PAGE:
Former EPA ‘crucify them’ administrator avoids testifying before House panel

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The official who compared the Environmental Protection Agency’s enforcement philosophy to Roman crucifixions will not make a planned appearance before a House panel to explain his comments.

The former EPA Region 6 Administrator, Al Armendariz, had been scheduled to appear Wednesday morning before a House Energy and Power Subcommittee hearing, titled “EPA Enforcement Priorities and Practices.” But on Tuesday afternoon, counsel representing Armendariz notified the committee that he will not be appearing.

Armendariz resigned his post in late April following a Senate floor presentation in which Oklahoma Republican Sen. James Inhofe replayed comments he made in 2010 describing his view of EPA’s enforcement policies.

“I was in a meeting once and I gave an analogy to my staff about my philosophy of enforcement, and I think it was probably a little crude and maybe not appropriate for the meeting but I’ll go ahead and tell you what I said,” Armendariz said. “It was kind of like how the Romans used to conquer little villages in the Mediterranean.”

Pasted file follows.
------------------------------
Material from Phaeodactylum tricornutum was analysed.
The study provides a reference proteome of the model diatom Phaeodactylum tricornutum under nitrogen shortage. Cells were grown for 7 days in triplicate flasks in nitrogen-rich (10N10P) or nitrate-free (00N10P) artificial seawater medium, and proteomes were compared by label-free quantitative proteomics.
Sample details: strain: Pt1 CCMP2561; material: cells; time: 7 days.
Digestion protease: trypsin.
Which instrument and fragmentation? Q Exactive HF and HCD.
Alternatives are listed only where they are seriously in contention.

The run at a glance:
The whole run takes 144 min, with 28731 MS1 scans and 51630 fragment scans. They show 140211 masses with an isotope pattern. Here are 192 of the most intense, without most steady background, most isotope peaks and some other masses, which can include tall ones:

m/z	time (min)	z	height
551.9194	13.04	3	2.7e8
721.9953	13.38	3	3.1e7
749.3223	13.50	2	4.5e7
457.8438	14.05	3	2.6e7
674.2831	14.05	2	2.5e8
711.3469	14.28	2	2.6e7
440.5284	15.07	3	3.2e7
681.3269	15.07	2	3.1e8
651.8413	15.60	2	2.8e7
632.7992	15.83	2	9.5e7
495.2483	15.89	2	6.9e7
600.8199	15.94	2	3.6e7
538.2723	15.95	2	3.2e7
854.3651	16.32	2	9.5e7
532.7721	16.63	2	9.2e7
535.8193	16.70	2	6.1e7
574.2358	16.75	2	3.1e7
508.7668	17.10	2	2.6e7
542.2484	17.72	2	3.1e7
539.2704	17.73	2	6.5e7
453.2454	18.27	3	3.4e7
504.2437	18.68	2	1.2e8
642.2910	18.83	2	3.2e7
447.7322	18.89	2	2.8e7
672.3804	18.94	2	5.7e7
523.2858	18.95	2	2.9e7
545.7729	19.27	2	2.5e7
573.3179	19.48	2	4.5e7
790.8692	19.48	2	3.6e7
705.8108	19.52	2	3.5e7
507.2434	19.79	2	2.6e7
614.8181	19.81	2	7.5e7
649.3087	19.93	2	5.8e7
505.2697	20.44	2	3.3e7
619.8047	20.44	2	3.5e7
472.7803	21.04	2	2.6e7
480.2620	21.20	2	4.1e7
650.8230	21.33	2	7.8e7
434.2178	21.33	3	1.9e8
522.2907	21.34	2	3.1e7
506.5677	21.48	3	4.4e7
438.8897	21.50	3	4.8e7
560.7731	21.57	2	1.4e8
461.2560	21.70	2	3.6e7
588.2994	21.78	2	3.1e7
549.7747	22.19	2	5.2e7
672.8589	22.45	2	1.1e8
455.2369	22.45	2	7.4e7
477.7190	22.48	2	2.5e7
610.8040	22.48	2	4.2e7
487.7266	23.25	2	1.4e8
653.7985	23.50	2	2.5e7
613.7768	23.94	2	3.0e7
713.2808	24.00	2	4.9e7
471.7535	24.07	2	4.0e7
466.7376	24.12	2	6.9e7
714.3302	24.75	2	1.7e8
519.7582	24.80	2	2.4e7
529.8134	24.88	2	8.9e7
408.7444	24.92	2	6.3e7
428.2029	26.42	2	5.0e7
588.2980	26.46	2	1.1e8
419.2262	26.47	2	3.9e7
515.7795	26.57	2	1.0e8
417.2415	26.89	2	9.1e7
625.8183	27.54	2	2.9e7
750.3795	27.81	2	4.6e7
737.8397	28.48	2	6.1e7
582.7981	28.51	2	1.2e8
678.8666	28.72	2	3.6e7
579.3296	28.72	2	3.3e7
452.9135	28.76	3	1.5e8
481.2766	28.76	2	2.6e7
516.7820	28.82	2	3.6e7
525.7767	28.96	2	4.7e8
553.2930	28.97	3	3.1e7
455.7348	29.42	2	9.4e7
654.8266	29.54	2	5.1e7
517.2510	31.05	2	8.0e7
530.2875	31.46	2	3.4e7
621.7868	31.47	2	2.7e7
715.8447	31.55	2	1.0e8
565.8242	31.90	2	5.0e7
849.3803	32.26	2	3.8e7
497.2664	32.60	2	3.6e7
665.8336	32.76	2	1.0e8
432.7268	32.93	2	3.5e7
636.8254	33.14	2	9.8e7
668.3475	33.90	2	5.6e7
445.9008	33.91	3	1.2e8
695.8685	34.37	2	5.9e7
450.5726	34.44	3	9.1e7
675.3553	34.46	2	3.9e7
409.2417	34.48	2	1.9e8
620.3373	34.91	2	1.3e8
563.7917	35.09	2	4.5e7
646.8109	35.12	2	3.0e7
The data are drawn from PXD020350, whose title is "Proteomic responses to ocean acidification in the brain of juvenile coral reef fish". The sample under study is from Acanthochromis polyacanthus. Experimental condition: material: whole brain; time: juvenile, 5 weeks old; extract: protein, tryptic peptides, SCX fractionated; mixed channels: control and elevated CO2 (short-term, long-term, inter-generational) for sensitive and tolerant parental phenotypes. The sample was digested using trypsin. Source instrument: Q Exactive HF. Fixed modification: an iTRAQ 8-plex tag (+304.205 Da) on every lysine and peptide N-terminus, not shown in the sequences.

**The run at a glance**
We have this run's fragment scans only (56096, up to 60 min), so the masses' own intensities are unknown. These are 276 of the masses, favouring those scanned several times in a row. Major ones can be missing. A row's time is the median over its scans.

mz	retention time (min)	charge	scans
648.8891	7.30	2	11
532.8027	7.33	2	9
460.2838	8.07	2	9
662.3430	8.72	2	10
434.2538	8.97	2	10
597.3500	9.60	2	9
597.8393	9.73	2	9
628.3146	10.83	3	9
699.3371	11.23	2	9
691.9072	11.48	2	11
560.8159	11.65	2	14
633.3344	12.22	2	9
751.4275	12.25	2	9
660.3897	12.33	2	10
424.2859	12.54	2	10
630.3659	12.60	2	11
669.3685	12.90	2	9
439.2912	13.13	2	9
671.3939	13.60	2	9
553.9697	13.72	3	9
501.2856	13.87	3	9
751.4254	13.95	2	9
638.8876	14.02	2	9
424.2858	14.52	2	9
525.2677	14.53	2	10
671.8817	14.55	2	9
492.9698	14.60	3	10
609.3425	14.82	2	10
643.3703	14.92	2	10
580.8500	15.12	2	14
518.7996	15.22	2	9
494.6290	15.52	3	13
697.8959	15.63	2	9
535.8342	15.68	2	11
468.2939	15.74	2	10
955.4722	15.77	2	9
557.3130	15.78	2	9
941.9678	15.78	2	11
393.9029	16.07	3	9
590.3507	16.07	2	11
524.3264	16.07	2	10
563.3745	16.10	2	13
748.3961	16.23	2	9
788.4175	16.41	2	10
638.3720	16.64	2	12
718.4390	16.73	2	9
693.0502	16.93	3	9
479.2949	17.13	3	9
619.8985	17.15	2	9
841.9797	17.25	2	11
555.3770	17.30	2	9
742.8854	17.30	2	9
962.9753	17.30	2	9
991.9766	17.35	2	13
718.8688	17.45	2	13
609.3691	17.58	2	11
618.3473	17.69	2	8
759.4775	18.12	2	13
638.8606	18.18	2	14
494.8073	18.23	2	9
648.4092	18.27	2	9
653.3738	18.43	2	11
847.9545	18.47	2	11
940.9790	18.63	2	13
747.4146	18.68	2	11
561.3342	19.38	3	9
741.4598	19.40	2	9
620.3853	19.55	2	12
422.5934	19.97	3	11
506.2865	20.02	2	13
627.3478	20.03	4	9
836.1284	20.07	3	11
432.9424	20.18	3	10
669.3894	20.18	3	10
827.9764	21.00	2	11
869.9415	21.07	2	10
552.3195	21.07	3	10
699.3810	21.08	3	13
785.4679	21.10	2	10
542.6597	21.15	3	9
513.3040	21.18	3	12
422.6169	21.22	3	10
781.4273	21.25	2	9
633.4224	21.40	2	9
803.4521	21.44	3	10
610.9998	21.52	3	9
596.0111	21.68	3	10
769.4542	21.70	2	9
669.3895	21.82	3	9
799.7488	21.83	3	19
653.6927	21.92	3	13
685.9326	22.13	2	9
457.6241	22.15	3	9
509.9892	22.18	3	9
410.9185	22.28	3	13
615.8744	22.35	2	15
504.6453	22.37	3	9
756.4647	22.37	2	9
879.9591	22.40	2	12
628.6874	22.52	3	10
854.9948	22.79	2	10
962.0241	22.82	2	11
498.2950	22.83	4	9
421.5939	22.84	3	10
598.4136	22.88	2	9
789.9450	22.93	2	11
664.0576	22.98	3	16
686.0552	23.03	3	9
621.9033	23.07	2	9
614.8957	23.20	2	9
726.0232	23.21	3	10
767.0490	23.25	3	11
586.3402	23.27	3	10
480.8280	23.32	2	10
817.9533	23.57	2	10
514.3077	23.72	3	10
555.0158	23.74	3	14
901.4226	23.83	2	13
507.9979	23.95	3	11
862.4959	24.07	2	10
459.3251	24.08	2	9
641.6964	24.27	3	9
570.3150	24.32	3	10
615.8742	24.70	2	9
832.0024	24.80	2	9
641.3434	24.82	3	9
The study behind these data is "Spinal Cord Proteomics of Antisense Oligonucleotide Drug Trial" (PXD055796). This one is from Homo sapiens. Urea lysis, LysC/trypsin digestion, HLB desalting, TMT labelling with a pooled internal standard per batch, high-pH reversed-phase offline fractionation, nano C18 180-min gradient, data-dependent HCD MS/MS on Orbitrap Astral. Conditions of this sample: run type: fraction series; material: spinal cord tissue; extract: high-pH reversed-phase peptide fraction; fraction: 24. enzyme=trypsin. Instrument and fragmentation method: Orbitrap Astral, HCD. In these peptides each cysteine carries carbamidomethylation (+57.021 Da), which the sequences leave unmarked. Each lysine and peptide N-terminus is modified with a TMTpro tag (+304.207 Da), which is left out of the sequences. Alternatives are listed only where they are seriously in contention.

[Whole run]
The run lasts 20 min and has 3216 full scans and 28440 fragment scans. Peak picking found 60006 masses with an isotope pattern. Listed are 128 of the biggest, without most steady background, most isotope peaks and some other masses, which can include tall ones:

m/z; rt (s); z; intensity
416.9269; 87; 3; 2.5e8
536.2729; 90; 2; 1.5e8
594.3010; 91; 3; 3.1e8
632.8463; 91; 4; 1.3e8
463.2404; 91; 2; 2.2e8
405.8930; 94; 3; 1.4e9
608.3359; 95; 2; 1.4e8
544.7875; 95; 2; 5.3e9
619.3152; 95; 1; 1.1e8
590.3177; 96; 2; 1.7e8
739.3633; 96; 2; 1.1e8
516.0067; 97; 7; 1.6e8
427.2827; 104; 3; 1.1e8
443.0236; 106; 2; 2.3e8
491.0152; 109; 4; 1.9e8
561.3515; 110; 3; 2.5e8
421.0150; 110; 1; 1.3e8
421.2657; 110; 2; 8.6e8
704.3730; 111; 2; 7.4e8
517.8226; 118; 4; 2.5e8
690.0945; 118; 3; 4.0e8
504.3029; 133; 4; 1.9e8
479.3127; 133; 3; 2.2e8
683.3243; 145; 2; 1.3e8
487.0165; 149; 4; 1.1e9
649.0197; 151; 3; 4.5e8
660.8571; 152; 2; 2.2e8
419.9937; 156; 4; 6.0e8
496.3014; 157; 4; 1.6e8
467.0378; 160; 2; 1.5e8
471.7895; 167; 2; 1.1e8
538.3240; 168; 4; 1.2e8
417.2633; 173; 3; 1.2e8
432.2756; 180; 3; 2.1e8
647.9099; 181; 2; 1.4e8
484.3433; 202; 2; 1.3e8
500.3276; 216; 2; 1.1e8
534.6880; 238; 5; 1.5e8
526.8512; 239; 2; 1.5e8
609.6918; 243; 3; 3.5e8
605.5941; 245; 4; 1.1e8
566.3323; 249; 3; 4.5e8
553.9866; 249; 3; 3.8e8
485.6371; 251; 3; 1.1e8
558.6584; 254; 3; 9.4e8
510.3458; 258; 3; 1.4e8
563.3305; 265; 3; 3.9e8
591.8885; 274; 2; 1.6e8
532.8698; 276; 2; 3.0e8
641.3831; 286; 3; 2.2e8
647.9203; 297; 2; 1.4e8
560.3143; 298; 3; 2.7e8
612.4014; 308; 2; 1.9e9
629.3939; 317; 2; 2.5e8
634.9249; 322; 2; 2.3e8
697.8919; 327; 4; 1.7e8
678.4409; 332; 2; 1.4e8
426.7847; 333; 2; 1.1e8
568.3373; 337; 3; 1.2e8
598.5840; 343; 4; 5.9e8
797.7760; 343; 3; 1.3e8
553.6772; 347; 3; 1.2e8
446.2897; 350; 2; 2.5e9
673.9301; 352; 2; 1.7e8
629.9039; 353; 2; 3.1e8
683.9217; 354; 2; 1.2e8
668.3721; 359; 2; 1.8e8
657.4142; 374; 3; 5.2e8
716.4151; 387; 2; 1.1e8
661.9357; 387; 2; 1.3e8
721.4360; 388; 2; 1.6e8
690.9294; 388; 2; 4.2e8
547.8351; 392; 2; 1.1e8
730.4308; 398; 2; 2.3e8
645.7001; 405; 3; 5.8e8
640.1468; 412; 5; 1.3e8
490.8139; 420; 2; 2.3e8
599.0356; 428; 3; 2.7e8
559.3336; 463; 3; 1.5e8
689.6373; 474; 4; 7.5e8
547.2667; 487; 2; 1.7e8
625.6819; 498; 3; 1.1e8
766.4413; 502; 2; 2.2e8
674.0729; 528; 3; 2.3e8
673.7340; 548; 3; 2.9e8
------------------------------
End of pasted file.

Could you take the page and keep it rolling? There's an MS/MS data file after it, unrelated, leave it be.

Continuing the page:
“They’d go into a little Turkish town somewhere, they’d find the first five guys they saw and they’d crucify them,” Armendariz continued. “And then you know that town was really easy to manage for the next few years. And so you make examples out of people who are in this case not compliant with the law.”

He apologized and resigned shortly after his comments came to light.

“We are extremely disappointed to hear Dr. Armendariz will no longer be testifying at our hearing tomorrow,” Energy and Commerce Committee Chairman Fred Upton and Energy and Power Subcommittee Chairman Ed Whitfield, both Republicans, said in a joint statement. “Congress and the American people deserve an explanation for the outrageous comments suggesting EPA should ‘crucify’ American energy companies, as well as a fuller understanding of EPA’s actual enforcement priorities and practices that are creating a hostile regulatory environment.”

According to the pair the hearing, focused on EPA’s enforcement policies, will continue without the former administrator.

“President Obama’s EPA has established a record of abuse in its policies and enforcement practices,” the two added. “Tomorrow’s hearing will continue without Armendariz, and we expect compelling testimony from the other witnesses describing concerns with EPA’s aggressive enforcement and regulatory actions.”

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